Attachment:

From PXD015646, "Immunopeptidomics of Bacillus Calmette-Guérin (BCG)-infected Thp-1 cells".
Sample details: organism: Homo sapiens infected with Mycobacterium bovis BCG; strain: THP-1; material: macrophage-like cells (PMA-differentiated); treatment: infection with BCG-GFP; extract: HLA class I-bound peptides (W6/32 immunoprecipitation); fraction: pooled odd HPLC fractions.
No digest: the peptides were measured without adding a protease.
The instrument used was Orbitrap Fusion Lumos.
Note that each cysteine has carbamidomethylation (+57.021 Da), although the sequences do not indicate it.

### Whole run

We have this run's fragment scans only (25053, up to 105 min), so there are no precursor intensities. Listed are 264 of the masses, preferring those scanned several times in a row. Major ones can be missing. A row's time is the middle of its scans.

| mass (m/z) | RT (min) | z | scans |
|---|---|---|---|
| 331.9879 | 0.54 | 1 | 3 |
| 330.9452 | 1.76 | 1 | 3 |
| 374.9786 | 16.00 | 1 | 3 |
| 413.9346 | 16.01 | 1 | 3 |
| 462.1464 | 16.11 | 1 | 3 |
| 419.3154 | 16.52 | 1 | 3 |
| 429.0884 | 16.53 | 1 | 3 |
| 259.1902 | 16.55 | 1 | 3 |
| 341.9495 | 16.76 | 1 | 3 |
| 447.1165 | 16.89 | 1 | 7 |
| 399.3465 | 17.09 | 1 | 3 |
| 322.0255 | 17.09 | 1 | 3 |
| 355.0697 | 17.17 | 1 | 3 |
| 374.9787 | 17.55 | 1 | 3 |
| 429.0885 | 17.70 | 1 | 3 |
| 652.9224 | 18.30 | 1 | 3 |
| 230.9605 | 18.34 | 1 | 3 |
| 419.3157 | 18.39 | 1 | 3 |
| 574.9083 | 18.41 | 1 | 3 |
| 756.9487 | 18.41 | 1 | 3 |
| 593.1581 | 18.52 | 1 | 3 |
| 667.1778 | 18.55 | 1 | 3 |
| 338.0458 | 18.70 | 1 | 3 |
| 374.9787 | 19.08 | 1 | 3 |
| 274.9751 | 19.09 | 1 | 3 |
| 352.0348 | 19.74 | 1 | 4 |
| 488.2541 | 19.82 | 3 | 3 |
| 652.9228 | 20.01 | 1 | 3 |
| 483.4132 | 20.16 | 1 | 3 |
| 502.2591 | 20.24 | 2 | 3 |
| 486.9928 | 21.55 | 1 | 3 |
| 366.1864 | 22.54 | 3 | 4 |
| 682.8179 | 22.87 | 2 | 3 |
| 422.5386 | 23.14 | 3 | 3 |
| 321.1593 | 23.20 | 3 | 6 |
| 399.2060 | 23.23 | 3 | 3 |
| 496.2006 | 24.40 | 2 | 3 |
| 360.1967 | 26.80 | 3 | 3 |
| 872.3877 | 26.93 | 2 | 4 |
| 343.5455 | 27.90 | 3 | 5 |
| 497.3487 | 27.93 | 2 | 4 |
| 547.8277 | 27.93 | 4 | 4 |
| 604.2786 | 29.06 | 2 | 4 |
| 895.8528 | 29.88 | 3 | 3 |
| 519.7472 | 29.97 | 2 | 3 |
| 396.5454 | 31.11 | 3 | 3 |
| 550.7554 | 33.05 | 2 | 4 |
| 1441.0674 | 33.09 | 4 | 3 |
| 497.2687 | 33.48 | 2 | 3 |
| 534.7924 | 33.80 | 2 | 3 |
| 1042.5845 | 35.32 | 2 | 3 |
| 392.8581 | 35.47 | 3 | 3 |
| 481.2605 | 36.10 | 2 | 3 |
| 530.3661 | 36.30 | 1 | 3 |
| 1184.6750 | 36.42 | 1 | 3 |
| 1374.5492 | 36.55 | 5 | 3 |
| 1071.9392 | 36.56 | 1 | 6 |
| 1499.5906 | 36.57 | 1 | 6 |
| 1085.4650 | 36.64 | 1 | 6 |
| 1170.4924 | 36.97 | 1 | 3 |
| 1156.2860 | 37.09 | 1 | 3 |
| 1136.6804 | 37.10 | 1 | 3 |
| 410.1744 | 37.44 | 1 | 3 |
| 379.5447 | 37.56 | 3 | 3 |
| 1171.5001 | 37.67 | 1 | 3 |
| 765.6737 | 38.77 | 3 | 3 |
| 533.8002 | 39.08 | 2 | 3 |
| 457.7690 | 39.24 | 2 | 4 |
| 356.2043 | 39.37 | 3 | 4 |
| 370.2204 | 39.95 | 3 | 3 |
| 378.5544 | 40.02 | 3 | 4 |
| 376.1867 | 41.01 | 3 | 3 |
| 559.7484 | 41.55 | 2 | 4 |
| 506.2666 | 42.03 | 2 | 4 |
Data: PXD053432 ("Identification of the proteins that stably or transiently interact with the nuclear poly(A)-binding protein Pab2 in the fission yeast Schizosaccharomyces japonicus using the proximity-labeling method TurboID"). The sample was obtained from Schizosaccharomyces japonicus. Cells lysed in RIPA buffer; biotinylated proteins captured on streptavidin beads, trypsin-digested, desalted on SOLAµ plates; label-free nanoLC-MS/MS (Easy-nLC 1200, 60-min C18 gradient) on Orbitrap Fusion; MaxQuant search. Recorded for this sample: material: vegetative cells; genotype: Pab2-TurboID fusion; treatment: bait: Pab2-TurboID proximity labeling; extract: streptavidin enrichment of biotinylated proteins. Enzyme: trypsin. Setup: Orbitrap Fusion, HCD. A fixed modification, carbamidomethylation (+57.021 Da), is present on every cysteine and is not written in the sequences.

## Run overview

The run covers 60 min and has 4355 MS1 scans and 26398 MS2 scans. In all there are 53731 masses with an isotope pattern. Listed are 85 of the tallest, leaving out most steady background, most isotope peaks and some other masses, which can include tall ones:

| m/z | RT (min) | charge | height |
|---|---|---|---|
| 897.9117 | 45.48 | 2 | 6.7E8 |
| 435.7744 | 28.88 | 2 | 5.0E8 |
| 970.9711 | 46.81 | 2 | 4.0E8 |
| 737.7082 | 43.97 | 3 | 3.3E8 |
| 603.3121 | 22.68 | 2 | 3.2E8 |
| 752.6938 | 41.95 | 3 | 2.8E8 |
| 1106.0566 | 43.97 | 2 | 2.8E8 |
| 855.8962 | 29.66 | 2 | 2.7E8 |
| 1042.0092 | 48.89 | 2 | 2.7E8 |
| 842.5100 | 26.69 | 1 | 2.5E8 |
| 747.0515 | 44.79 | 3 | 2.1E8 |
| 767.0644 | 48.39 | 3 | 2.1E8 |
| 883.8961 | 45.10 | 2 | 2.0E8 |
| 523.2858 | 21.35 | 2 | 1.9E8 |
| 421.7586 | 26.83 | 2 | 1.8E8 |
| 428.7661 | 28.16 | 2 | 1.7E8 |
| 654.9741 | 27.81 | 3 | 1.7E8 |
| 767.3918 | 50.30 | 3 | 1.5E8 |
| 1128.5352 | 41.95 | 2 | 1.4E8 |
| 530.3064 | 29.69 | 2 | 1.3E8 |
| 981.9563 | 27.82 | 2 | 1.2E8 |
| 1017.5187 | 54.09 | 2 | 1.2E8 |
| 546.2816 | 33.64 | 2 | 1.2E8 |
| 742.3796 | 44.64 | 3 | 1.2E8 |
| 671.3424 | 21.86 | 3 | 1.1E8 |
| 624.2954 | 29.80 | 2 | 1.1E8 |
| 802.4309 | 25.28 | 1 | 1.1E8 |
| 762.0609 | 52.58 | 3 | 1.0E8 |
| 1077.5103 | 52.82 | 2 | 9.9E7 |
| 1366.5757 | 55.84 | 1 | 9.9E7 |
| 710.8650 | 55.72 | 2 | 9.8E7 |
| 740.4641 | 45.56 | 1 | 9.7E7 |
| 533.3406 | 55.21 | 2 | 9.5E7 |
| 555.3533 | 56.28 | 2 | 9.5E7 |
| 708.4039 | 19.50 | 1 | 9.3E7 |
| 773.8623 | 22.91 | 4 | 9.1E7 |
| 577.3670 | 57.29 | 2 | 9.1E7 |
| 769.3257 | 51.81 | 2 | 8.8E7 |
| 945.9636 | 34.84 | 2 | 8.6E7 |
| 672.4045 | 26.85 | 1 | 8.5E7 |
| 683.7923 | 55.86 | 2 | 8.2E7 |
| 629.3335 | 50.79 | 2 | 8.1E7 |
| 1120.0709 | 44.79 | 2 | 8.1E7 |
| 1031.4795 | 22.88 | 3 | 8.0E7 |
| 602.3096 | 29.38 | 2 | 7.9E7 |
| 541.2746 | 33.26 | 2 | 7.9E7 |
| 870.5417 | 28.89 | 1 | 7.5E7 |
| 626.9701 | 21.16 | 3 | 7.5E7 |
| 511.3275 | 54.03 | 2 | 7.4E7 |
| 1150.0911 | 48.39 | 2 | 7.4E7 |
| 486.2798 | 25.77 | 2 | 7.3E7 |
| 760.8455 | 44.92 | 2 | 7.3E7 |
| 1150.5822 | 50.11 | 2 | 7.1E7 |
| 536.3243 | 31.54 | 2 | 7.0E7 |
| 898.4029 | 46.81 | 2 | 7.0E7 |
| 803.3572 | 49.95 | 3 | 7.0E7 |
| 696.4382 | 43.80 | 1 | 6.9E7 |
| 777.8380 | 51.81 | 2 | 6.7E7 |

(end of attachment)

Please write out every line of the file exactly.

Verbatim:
From PXD015646, "Immunopeptidomics of Bacillus Calmette-Guérin (BCG)-infected Thp-1 cells".
Sample details: organism: Homo sapiens infected with Mycobacterium bovis BCG; strain: THP-1; material: macrophage-like cells (PMA-differentiated); treatment: infection with BCG-GFP; extract: HLA class I-bound peptides (W6/32 immunoprecipitation); fraction: pooled odd HPLC fractions.
No digest: the peptides were measured without adding a protease.
The instrument used was Orbitrap Fusion Lumos.
Note that each cysteine has carbamidomethylation (+57.021 Da), although the sequences do not indicate it.

### Whole run

We have this run's fragment scans only (25053, up to 105 min), so there are no precursor intensities. Listed are 264 of the masses, preferring those scanned several times in a row. Major ones can be missing. A row's time is the middle of its scans.

| mass (m/z) | RT (min) | z | scans |
|---|---|---|---|
| 331.9879 | 0.54 | 1 | 3 |
| 330.9452 | 1.76 | 1 | 3 |
| 374.9786 | 16.00 | 1 | 3 |
| 413.9346 | 16.01 | 1 | 3 |
| 462.1464 | 16.11 | 1 | 3 |
| 419.3154 | 16.52 | 1 | 3 |
| 429.0884 | 16.53 | 1 | 3 |
| 259.1902 | 16.55 | 1 | 3 |
| 341.9495 | 16.76 | 1 | 3 |
| 447.1165 | 16.89 | 1 | 7 |
| 399.3465 | 17.09 | 1 | 3 |
| 322.0255 | 17.09 | 1 | 3 |
| 355.0697 | 17.17 | 1 | 3 |
| 374.9787 | 17.55 | 1 | 3 |
| 429.0885 | 17.70 | 1 | 3 |
| 652.9224 | 18.30 | 1 | 3 |
| 230.9605 | 18.34 | 1 | 3 |
| 419.3157 | 18.39 | 1 | 3 |
| 574.9083 | 18.41 | 1 | 3 |
| 756.9487 | 18.41 | 1 | 3 |
| 593.1581 | 18.52 | 1 | 3 |
| 667.1778 | 18.55 | 1 | 3 |
| 338.0458 | 18.70 | 1 | 3 |
| 374.9787 | 19.08 | 1 | 3 |
| 274.9751 | 19.09 | 1 | 3 |
| 352.0348 | 19.74 | 1 | 4 |
| 488.2541 | 19.82 | 3 | 3 |
| 652.9228 | 20.01 | 1 | 3 |
| 483.4132 | 20.16 | 1 | 3 |
| 502.2591 | 20.24 | 2 | 3 |
| 486.9928 | 21.55 | 1 | 3 |
| 366.1864 | 22.54 | 3 | 4 |
| 682.8179 | 22.87 | 2 | 3 |
| 422.5386 | 23.14 | 3 | 3 |
| 321.1593 | 23.20 | 3 | 6 |
| 399.2060 | 23.23 | 3 | 3 |
| 496.2006 | 24.40 | 2 | 3 |
| 360.1967 | 26.80 | 3 | 3 |
| 872.3877 | 26.93 | 2 | 4 |
| 343.5455 | 27.90 | 3 | 5 |
| 497.3487 | 27.93 | 2 | 4 |
| 547.8277 | 27.93 | 4 | 4 |
| 604.2786 | 29.06 | 2 | 4 |
| 895.8528 | 29.88 | 3 | 3 |
| 519.7472 | 29.97 | 2 | 3 |
| 396.5454 | 31.11 | 3 | 3 |
| 550.7554 | 33.05 | 2 | 4 |
| 1441.0674 | 33.09 | 4 | 3 |
| 497.2687 | 33.48 | 2 | 3 |
| 534.7924 | 33.80 | 2 | 3 |
| 1042.5845 | 35.32 | 2 | 3 |
| 392.8581 | 35.47 | 3 | 3 |
| 481.2605 | 36.10 | 2 | 3 |
| 530.3661 | 36.30 | 1 | 3 |
| 1184.6750 | 36.42 | 1 | 3 |
| 1374.5492 | 36.55 | 5 | 3 |
| 1071.9392 | 36.56 | 1 | 6 |
| 1499.5906 | 36.57 | 1 | 6 |
| 1085.4650 | 36.64 | 1 | 6 |
| 1170.4924 | 36.97 | 1 | 3 |
| 1156.2860 | 37.09 | 1 | 3 |
| 1136.6804 | 37.10 | 1 | 3 |
| 410.1744 | 37.44 | 1 | 3 |
| 379.5447 | 37.56 | 3 | 3 |
| 1171.5001 | 37.67 | 1 | 3 |
| 765.6737 | 38.77 | 3 | 3 |
| 533.8002 | 39.08 | 2 | 3 |
| 457.7690 | 39.24 | 2 | 4 |
| 356.2043 | 39.37 | 3 | 4 |
| 370.2204 | 39.95 | 3 | 3 |
| 378.5544 | 40.02 | 3 | 4 |
| 376.1867 | 41.01 | 3 | 3 |
| 559.7484 | 41.55 | 2 | 4 |
| 506.2666 | 42.03 | 2 | 4 |
Data: PXD053432 ("Identification of the proteins that stably or transiently interact with the nuclear poly(A)-binding protein Pab2 in the fission yeast Schizosaccharomyces japonicus using the proximity-labeling method TurboID"). The sample was obtained from Schizosaccharomyces japonicus. Cells lysed in RIPA buffer; biotinylated proteins captured on streptavidin beads, trypsin-digested, desalted on SOLAµ plates; label-free nanoLC-MS/MS (Easy-nLC 1200, 60-min C18 gradient) on Orbitrap Fusion; MaxQuant search. Recorded for this sample: material: vegetative cells; genotype: Pab2-TurboID fusion; treatment: bait: Pab2-TurboID proximity labeling; extract: streptavidin enrichment of biotinylated proteins. Enzyme: trypsin. Setup: Orbitrap Fusion, HCD. A fixed modification, carbamidomethylation (+57.021 Da), is present on every cysteine and is not written in the sequences.

## Run overview

The run covers 60 min and has 4355 MS1 scans and 26398 MS2 scans. In all there are 53731 masses with an isotope pattern. Listed are 85 of the tallest, leaving out most steady background, most isotope peaks and some other masses, which can include tall ones:

| m/z | RT (min) | charge | height |
|---|---|---|---|
| 897.9117 | 45.48 | 2 | 6.7E8 |
| 435.7744 | 28.88 | 2 | 5.0E8 |
| 970.9711 | 46.81 | 2 | 4.0E8 |
| 737.7082 | 43.97 | 3 | 3.3E8 |
| 603.3121 | 22.68 | 2 | 3.2E8 |
| 752.6938 | 41.95 | 3 | 2.8E8 |
| 1106.0566 | 43.97 | 2 | 2.8E8 |
| 855.8962 | 29.66 | 2 | 2.7E8 |
| 1042.0092 | 48.89 | 2 | 2.7E8 |
| 842.5100 | 26.69 | 1 | 2.5E8 |
| 747.0515 | 44.79 | 3 | 2.1E8 |
| 767.0644 | 48.39 | 3 | 2.1E8 |
| 883.8961 | 45.10 | 2 | 2.0E8 |
| 523.2858 | 21.35 | 2 | 1.9E8 |
| 421.7586 | 26.83 | 2 | 1.8E8 |
| 428.7661 | 28.16 | 2 | 1.7E8 |
| 654.9741 | 27.81 | 3 | 1.7E8 |
| 767.3918 | 50.30 | 3 | 1.5E8 |
| 1128.5352 | 41.95 | 2 | 1.4E8 |
| 530.3064 | 29.69 | 2 | 1.3E8 |
| 981.9563 | 27.82 | 2 | 1.2E8 |
| 1017.5187 | 54.09 | 2 | 1.2E8 |
| 546.2816 | 33.64 | 2 | 1.2E8 |
| 742.3796 | 44.64 | 3 | 1.2E8 |
| 671.3424 | 21.86 | 3 | 1.1E8 |
| 624.2954 | 29.80 | 2 | 1.1E8 |
| 802.4309 | 25.28 | 1 | 1.1E8 |
| 762.0609 | 52.58 | 3 | 1.0E8 |
| 1077.5103 | 52.82 | 2 | 9.9E7 |
| 1366.5757 | 55.84 | 1 | 9.9E7 |
| 710.8650 | 55.72 | 2 | 9.8E7 |
| 740.4641 | 45.56 | 1 | 9.7E7 |
| 533.3406 | 55.21 | 2 | 9.5E7 |
| 555.3533 | 56.28 | 2 | 9.5E7 |
| 708.4039 | 19.50 | 1 | 9.3E7 |
| 773.8623 | 22.91 | 4 | 9.1E7 |
| 577.3670 | 57.29 | 2 | 9.1E7 |
| 769.3257 | 51.81 | 2 | 8.8E7 |
| 945.9636 | 34.84 | 2 | 8.6E7 |
| 672.4045 | 26.85 | 1 | 8.5E7 |
| 683.7923 | 55.86 | 2 | 8.2E7 |
| 629.3335 | 50.79 | 2 | 8.1E7 |
| 1120.0709 | 44.79 | 2 | 8.1E7 |
| 1031.4795 | 22.88 | 3 | 8.0E7 |
| 602.3096 | 29.38 | 2 | 7.9E7 |
| 541.2746 | 33.26 | 2 | 7.9E7 |
| 870.5417 | 28.89 | 1 | 7.5E7 |
| 626.9701 | 21.16 | 3 | 7.5E7 |
| 511.3275 | 54.03 | 2 | 7.4E7 |
| 1150.0911 | 48.39 | 2 | 7.4E7 |
| 486.2798 | 25.77 | 2 | 7.3E7 |
| 760.8455 | 44.92 | 2 | 7.3E7 |
| 1150.5822 | 50.11 | 2 | 7.1E7 |
| 536.3243 | 31.54 | 2 | 7.0E7 |
| 898.4029 | 46.81 | 2 | 7.0E7 |
| 803.3572 | 49.95 | 3 | 7.0E7 |
| 696.4382 | 43.80 | 1 | 6.9E7 |
| 777.8380 | 51.81 | 2 | 6.7E7 |